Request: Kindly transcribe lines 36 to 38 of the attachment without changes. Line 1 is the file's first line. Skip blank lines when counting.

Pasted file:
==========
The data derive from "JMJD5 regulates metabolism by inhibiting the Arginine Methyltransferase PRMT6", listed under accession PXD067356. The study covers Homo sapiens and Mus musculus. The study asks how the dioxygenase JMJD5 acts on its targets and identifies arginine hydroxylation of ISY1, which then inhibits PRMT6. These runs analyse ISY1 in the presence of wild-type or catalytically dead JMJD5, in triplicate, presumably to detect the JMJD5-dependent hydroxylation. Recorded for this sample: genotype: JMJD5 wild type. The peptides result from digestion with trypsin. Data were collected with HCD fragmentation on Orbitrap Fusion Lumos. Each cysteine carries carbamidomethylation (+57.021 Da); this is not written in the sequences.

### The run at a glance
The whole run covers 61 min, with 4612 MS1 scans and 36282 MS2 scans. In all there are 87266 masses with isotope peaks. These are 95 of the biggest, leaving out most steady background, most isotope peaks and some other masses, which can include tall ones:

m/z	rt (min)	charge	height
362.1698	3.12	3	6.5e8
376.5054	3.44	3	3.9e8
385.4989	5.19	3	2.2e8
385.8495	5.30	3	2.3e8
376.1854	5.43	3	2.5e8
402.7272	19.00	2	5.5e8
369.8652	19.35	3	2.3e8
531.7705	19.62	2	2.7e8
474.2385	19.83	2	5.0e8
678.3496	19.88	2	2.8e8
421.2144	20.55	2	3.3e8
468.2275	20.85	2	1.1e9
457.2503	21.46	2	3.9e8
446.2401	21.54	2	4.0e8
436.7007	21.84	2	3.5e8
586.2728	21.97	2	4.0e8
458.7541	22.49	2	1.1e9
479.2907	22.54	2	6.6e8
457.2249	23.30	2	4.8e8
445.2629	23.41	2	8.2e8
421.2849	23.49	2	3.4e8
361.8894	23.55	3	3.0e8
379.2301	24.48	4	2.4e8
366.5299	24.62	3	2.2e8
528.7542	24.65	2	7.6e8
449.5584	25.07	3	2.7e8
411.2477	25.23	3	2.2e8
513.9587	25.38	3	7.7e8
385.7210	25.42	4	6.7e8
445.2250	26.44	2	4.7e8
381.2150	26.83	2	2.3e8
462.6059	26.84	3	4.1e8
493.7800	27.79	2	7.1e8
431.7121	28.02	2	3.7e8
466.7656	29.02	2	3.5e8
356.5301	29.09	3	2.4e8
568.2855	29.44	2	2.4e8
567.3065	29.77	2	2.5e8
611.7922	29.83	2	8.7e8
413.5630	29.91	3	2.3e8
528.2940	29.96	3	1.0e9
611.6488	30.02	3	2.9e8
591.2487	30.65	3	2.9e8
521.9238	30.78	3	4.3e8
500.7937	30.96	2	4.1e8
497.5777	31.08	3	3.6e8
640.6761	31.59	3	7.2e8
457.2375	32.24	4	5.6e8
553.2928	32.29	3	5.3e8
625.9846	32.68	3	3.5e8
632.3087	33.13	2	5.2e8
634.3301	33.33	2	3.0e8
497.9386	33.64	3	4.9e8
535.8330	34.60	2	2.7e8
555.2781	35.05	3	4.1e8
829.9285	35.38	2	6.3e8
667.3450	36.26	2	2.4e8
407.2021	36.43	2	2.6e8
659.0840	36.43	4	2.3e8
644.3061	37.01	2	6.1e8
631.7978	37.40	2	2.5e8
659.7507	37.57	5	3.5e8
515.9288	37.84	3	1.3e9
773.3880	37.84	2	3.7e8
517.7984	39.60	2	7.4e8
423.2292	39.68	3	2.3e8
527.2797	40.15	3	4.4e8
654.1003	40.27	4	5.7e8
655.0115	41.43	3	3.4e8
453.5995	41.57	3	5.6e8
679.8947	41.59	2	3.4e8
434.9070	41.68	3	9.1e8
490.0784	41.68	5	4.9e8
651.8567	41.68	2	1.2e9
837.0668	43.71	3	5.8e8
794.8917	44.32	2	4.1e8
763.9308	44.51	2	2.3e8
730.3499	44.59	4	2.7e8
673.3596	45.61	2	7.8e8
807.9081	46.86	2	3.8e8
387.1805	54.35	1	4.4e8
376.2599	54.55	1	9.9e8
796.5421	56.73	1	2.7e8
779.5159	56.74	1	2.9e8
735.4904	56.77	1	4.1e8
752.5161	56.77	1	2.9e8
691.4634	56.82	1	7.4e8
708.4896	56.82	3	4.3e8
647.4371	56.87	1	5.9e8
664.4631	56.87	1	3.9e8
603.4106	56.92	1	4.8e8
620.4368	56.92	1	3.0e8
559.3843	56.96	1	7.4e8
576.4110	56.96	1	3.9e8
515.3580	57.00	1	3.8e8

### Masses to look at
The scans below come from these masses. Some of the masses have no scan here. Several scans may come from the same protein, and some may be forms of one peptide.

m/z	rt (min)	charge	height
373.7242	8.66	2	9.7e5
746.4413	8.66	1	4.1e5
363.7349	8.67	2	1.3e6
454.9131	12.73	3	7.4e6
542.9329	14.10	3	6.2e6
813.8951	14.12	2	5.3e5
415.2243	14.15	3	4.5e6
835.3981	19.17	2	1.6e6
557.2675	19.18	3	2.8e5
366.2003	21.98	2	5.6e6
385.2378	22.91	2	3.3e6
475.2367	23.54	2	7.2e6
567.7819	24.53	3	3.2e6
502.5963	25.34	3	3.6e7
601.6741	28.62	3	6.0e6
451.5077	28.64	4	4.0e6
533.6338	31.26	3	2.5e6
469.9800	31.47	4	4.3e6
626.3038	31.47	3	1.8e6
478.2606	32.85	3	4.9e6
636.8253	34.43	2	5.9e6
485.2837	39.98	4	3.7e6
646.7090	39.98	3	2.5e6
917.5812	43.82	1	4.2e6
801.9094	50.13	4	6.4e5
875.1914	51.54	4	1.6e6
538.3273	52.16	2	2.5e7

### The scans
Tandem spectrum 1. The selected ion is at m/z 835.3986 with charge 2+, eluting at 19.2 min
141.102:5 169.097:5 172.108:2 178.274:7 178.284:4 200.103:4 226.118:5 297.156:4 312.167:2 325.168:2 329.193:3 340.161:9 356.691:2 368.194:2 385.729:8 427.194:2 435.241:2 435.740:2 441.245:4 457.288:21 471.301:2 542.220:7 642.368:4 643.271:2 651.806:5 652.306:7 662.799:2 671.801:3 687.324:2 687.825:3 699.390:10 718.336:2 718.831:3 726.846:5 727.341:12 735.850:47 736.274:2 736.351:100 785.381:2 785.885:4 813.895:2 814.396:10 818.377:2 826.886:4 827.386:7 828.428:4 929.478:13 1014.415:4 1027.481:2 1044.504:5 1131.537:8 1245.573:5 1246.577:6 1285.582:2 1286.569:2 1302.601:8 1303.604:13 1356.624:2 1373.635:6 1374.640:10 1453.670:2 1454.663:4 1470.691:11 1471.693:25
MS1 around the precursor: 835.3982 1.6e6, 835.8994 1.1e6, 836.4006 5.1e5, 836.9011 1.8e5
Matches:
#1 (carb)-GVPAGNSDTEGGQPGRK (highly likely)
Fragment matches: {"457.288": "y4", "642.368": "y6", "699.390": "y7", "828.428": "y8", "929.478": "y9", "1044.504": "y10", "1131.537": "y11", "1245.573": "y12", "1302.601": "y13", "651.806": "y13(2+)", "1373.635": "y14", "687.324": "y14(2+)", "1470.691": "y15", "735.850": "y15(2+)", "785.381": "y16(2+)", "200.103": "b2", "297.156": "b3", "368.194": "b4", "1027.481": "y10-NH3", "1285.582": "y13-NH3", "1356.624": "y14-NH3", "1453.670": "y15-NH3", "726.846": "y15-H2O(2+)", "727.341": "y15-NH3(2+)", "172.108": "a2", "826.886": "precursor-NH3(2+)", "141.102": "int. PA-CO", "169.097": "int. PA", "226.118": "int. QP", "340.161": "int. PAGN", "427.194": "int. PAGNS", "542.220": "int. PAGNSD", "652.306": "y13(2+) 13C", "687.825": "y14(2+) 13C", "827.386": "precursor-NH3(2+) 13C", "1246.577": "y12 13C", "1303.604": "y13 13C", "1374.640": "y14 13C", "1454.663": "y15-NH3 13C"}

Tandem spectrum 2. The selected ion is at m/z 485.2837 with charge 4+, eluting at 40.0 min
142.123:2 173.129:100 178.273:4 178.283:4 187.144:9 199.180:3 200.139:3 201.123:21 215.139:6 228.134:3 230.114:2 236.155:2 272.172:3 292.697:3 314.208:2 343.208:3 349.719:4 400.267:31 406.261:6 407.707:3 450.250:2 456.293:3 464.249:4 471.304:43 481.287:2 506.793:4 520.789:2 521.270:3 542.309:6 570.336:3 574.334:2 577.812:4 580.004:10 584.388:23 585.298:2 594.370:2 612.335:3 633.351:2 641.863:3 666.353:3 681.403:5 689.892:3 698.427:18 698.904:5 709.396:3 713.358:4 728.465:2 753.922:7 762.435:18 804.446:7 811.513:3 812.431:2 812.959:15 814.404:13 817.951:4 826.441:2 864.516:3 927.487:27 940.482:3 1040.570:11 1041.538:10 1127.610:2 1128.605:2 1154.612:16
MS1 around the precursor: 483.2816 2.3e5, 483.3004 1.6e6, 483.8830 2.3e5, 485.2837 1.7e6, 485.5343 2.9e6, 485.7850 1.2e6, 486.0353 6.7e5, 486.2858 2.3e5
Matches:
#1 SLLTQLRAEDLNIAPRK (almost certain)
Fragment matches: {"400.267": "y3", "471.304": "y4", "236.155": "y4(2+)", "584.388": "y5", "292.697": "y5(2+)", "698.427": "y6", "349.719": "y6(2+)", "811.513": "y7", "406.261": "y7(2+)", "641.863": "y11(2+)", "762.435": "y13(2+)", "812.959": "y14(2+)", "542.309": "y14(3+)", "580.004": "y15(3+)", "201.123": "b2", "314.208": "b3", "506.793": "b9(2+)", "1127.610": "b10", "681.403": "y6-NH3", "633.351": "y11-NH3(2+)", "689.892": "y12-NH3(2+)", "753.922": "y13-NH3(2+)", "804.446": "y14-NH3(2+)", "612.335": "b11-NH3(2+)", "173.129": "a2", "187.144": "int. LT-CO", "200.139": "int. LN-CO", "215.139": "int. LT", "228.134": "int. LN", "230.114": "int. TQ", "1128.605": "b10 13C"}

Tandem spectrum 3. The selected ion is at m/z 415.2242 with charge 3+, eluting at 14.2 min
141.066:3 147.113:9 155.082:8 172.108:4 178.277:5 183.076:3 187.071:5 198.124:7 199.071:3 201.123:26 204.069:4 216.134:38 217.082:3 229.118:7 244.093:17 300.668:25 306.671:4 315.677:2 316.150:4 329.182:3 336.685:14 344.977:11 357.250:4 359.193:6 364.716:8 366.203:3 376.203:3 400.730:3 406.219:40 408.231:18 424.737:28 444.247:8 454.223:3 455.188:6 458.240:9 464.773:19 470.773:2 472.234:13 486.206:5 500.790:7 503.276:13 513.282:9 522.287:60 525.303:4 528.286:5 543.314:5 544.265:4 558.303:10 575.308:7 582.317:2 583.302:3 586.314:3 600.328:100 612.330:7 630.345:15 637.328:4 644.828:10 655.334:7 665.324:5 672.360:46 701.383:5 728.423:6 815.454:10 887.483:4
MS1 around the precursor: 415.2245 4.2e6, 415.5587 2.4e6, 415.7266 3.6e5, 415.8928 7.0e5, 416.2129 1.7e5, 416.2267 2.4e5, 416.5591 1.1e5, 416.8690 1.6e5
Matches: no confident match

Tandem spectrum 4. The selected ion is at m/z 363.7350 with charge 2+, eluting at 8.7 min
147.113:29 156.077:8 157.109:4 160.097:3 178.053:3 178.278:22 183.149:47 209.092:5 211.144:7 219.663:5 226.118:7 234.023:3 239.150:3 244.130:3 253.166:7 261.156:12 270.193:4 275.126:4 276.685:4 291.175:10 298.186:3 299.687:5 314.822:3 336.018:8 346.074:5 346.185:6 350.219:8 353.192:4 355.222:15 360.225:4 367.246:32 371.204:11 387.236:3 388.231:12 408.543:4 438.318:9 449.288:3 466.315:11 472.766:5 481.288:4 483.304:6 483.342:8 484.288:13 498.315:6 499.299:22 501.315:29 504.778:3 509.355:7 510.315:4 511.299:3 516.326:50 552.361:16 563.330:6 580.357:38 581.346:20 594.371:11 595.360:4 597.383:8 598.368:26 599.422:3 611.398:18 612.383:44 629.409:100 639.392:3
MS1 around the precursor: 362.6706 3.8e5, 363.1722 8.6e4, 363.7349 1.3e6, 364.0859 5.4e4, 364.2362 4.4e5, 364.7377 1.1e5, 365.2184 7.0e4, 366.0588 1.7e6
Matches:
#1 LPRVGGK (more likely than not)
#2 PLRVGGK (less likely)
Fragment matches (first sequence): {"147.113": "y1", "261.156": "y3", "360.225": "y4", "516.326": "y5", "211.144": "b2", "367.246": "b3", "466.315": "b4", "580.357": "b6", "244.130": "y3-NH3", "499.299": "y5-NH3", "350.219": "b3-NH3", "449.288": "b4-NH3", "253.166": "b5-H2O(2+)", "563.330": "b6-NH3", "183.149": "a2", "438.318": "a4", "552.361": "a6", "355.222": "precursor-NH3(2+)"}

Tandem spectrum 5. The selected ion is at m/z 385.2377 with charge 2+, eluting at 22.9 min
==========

462.6059	26.84	3	4.1e8
493.7800	27.79	2	7.1e8
431.7121	28.02	2	3.7e8